Distance Learning is a challenge for both parents and students, but there are practical techniques you can use to make your child's remote learning experience less stressful and more successful. Joanna Monfort-Torres, our Whole School Learning Specialist and Diversity Facilitator, offers her top 10 tips to support mental and physical wellness during Distance Learning.
The importance of Social-Emotional Learning. SEL is all about life skills. When kids feel safe, brave, and positive their learning experience is enhanced. SEL enriches their success as students and, further down the road, in their adult lives and careers. SEL empowers children to take responsibility for themselves leading to effective self-management, improved social relations, and responsible choice-making.
The Five Competencies of Social Emotional Learning (SEL) are: self-awareness, self-management, social awareness, relationship skills, and responsible decision making skills.
These techniques can help your child/family develop and strengthen social-emotional skills at home during Distance Learning.
1. Make a family vision board together. Time is a nebula right now. We can’t quite predict or plan much. But we can fantasize about what we would like to do in the future. Gather old magazines and newspapers. Cut out things/places you'd like to do/visit and glue them on a poster board to hang up somewhere visible. Generating ideas and options for the future can help manage anxiety about the unpredictable times we are facing.
2. "Flip the Pancake." If you notice your child complaining or engaging in negative talk encourage him/her to “flip the pancake." For every complaint there needs to be a counter statement that is positive. For instance, a child may utter harsh words or be upset about something. Empathize with his/her feelings. Then encourage your child to remark with something positive such as “I’m happy that my cute dog is playful with me. He’s adorable!” It’s OK to be upset but let’s not stay in that place. Model how to balance the negative with a positive.
3. Stay "grounded." Go outside for two minutes to do some "grounding," also known as "earthing." If your child is particularly stressed or restless take a brain break. Go outside to the garden with bare feet and just walk about on the earth for a minute or two. No need to talk. Just let nature soothe. This self-regulation habit is calming and helps to reset the working mind. Plus, it’s simply enjoyable to be in nature, outdoors, and among those wild hummingbirds!
4. Start the day TOGETHER with a breakfast family meeting. Take the time to eat together, discuss goals, your various agendas, schedules of the day, etc.. Eat mindfully. Put the utensil down after each bite. Listen to one another. Rituals are essential for children. Students feel safe at school because of the constant routine and dependability. You, too, can create rituals and routines at home. A predictable and consistently managed routine is healthy for children...and adults too!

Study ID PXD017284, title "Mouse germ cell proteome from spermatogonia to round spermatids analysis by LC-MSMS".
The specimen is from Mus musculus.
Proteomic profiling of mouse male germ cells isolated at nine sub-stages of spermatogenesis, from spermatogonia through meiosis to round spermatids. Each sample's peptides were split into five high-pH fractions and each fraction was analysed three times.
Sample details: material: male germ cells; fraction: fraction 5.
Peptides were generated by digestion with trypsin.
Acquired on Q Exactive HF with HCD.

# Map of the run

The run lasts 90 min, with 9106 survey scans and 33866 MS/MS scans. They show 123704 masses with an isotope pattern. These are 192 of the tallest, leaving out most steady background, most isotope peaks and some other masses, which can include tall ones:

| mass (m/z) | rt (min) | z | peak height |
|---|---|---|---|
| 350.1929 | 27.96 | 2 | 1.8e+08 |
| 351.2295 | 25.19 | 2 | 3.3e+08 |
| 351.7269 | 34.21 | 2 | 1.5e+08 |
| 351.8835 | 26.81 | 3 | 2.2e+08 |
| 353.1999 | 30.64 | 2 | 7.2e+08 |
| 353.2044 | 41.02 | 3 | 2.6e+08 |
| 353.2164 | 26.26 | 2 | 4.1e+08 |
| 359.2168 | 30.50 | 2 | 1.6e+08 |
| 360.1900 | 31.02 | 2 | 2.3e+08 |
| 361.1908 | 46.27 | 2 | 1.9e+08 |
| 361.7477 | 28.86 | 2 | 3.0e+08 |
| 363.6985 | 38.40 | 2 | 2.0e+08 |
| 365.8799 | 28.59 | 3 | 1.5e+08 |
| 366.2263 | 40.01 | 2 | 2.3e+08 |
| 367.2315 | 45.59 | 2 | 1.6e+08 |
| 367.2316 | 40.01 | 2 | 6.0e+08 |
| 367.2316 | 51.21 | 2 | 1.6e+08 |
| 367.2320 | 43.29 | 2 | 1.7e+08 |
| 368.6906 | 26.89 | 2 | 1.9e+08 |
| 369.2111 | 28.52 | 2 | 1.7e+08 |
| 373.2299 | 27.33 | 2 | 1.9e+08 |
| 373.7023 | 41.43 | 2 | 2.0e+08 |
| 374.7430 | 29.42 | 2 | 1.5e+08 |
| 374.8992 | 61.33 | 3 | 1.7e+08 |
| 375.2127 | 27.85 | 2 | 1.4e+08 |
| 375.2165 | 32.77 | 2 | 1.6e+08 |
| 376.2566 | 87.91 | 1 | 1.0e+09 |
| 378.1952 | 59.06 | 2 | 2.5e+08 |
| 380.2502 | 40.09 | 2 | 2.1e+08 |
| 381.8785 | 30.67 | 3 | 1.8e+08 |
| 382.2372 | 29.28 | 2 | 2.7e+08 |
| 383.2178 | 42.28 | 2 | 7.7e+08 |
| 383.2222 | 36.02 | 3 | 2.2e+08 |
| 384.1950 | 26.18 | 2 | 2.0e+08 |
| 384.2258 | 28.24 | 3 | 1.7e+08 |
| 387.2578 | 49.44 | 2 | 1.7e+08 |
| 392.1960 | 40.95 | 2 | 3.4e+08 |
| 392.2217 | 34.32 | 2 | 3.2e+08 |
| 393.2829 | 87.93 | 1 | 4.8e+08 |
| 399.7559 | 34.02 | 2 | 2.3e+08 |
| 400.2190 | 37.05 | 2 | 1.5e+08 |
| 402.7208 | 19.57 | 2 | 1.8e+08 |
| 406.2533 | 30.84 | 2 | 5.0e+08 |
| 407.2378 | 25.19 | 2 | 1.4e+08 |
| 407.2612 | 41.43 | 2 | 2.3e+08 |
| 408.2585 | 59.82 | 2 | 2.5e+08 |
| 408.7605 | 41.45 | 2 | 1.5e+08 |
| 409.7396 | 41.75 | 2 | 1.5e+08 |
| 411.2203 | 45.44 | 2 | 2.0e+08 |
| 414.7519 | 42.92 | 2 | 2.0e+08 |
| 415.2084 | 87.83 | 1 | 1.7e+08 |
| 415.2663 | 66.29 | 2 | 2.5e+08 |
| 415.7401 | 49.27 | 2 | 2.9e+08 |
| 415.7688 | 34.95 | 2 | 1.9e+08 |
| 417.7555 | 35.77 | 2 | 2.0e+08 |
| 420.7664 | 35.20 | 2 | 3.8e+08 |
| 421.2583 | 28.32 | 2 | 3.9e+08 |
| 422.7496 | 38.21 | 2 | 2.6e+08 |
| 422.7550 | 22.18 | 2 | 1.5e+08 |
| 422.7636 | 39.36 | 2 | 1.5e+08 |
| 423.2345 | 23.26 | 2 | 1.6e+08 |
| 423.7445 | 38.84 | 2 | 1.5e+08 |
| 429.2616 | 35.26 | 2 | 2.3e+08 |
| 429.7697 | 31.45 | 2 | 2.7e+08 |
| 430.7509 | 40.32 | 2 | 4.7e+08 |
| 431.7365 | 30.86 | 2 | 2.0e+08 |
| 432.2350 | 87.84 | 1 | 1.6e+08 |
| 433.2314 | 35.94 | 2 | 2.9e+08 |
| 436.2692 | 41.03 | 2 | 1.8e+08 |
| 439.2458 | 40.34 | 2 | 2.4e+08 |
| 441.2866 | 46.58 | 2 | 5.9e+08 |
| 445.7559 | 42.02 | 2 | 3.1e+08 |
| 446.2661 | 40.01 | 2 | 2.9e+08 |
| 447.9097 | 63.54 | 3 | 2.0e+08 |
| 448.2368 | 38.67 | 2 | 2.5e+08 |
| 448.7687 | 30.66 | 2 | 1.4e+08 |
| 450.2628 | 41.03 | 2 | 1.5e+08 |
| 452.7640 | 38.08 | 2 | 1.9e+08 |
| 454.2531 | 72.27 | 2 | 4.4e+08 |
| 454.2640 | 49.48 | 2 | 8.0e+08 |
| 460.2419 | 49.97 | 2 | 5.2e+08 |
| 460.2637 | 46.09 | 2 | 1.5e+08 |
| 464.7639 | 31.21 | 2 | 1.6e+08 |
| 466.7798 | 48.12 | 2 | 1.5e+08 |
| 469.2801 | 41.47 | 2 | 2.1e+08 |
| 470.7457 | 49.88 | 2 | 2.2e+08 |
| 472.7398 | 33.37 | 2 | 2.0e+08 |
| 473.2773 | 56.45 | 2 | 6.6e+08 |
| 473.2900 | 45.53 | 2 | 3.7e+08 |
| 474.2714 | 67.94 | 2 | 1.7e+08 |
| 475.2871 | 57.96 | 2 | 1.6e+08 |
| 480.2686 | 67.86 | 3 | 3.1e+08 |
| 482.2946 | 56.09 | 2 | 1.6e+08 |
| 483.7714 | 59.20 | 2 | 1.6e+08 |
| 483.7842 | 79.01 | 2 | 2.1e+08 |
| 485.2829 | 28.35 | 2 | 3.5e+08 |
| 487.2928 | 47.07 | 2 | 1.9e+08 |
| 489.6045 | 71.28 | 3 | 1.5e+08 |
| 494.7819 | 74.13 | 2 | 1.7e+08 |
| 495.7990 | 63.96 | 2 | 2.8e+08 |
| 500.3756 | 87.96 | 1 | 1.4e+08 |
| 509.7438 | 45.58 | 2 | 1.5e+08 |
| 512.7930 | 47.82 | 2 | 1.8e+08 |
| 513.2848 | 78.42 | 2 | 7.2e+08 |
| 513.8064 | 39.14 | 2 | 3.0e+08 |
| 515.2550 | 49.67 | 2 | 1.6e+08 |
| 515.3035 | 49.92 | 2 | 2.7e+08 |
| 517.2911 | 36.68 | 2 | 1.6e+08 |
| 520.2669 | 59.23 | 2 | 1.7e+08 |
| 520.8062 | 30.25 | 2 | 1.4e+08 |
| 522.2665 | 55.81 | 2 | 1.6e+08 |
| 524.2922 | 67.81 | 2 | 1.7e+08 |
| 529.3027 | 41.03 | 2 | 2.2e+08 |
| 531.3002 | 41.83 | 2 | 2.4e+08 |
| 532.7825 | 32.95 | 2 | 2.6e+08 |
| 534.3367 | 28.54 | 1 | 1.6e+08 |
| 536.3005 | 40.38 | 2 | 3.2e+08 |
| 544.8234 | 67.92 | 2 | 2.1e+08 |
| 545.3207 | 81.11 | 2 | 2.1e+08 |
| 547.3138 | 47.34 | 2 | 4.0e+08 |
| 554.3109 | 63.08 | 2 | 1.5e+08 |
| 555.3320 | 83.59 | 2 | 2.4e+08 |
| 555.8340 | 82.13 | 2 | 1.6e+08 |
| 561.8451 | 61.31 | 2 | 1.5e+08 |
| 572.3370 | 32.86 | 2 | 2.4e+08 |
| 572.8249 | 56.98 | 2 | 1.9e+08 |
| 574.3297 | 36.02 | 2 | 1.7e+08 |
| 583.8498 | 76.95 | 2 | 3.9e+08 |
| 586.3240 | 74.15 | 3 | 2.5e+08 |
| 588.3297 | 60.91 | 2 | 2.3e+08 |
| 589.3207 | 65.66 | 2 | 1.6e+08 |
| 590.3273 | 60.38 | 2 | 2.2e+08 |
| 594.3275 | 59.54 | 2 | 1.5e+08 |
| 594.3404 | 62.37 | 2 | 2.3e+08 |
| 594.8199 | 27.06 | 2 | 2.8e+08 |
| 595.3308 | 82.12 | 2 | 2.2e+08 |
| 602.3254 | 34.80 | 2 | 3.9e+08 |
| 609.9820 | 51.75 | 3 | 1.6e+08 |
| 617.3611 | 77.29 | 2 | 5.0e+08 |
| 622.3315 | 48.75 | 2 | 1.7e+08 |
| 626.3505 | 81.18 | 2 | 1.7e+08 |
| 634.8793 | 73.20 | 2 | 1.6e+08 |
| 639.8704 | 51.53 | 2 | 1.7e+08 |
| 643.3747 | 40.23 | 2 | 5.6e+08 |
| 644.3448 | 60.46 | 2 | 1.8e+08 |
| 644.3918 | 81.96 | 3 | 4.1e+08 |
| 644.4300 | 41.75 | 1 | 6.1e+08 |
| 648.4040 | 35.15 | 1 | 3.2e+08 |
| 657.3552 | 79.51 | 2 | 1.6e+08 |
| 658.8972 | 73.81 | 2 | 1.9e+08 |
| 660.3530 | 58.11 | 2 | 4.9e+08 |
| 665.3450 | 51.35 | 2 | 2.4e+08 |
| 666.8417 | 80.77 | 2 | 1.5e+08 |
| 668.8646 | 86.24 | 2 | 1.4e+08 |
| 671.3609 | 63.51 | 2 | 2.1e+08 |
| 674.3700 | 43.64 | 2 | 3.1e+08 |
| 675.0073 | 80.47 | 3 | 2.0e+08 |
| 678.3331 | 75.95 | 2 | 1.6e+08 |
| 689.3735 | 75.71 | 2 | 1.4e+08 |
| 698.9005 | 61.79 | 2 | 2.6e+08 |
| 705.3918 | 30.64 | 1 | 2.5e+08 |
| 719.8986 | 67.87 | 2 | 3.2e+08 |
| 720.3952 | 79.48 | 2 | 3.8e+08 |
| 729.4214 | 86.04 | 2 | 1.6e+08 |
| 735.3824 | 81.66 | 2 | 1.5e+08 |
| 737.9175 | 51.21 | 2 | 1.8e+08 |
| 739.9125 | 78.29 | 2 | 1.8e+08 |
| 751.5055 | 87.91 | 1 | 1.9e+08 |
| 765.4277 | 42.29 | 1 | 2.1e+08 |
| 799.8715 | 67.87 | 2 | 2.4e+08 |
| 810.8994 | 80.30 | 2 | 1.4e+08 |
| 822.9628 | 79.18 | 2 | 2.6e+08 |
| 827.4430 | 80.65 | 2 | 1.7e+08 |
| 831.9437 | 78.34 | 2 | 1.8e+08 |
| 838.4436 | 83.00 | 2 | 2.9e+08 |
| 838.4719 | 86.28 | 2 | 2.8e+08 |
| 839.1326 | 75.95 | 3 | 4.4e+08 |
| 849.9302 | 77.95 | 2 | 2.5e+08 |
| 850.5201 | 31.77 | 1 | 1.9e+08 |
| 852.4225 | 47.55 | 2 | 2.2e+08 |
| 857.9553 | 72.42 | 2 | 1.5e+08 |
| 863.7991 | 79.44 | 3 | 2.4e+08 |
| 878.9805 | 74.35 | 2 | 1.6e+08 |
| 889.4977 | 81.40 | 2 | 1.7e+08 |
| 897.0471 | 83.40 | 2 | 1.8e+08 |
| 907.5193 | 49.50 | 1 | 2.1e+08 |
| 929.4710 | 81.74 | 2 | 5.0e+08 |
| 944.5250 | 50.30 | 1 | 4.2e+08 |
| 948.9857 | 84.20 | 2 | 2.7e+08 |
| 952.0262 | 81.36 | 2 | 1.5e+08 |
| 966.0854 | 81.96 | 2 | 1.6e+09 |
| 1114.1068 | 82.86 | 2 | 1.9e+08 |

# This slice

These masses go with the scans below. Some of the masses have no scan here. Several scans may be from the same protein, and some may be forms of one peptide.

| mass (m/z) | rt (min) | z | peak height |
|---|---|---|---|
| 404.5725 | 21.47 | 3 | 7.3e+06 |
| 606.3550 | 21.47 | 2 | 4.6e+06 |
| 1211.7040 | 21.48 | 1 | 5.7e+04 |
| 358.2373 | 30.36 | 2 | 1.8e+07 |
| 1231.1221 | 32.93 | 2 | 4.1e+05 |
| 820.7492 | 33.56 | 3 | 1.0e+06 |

5. Practice a dinnertime ritual – try the Rose, Thorn, Bud mindful reflection. Take turns around the dinner table to each share a "rose, bud, and thorn" from the day. A "rose" is a meaningful, positive, or happy moment. A "thorn" is a challenge you faced during the day, and a "bud" is an opportunity ahead or a new idea to explore.
6. Celebrate and honor EFFORT, not just outcome. For example, you might say:
“You did not give up at all this afternoon during math. I knew that division remainders were hard. I found your diligence extraordinary.”
“I appreciate how you tried different ways to explain what you meant. I also noticed that you took your teacher’s advice to try to limit your “umms” and “you knows” in your speech. Your communication is improving because you are working on it consciously.”
“I like the way you said “goodbye” and “thank you” to your teacher when you signed off zoom class. Your manners and gratitude made me feel proud of you. You speak so well to others and I enjoy it when I hear it.”
7. Explain why. When complimenting your child, always explain why. Kids will repeat what they are recognized for. It can be both positively or negatively reinforced. “Good job!” is not enough. Say WHY.
“Well done on completing that Toddle assignment on adjectives. You started and finished it without needing my support. I feel immense pride because you showed responsibility and independence.”
“Excellent choice on choosing to go to bed early on your own last night! Because of that choice you made you have so much energy today. I can hear the enthusiasm in your voice. It’s been really nice for me to observe you zoom like that.”
8. The power of touch – more hugs! Many kids are naturally tactile. Teachers are definitely missing both giving and receiving abundant hugs. In the absence of our physical connection at school many kids feel disconnected. Long hugs release oxytocin- the cuddle and bonding hormone, which then decreases cortisol- the stress hormone.
9. Practice the "5 Finger Rule" of conflict resolution. Staying at home can be challenging with siblings sharing space and resources. Clearly, conflict can arise. Learn about the “5 Finger Rule” and practice it together. It empowers children to logically manage their issues before they go directly to an adult.
First: ignore. Second: move away. Third: explain and state your needs. Fourth: say "stop!" Fifth: seek support from an adult.
10. Send snail mail. Send cards, letters, or art to your current/previous classmates, relatives, and friends near or far. This will foster writing and drawing development no matter the age. And how fun is it to receive mail?!
Let's stay TOGETHER at INTL. We’d love to hear from you! Leave us a comment to let us know what SEL techniques have worked in your home!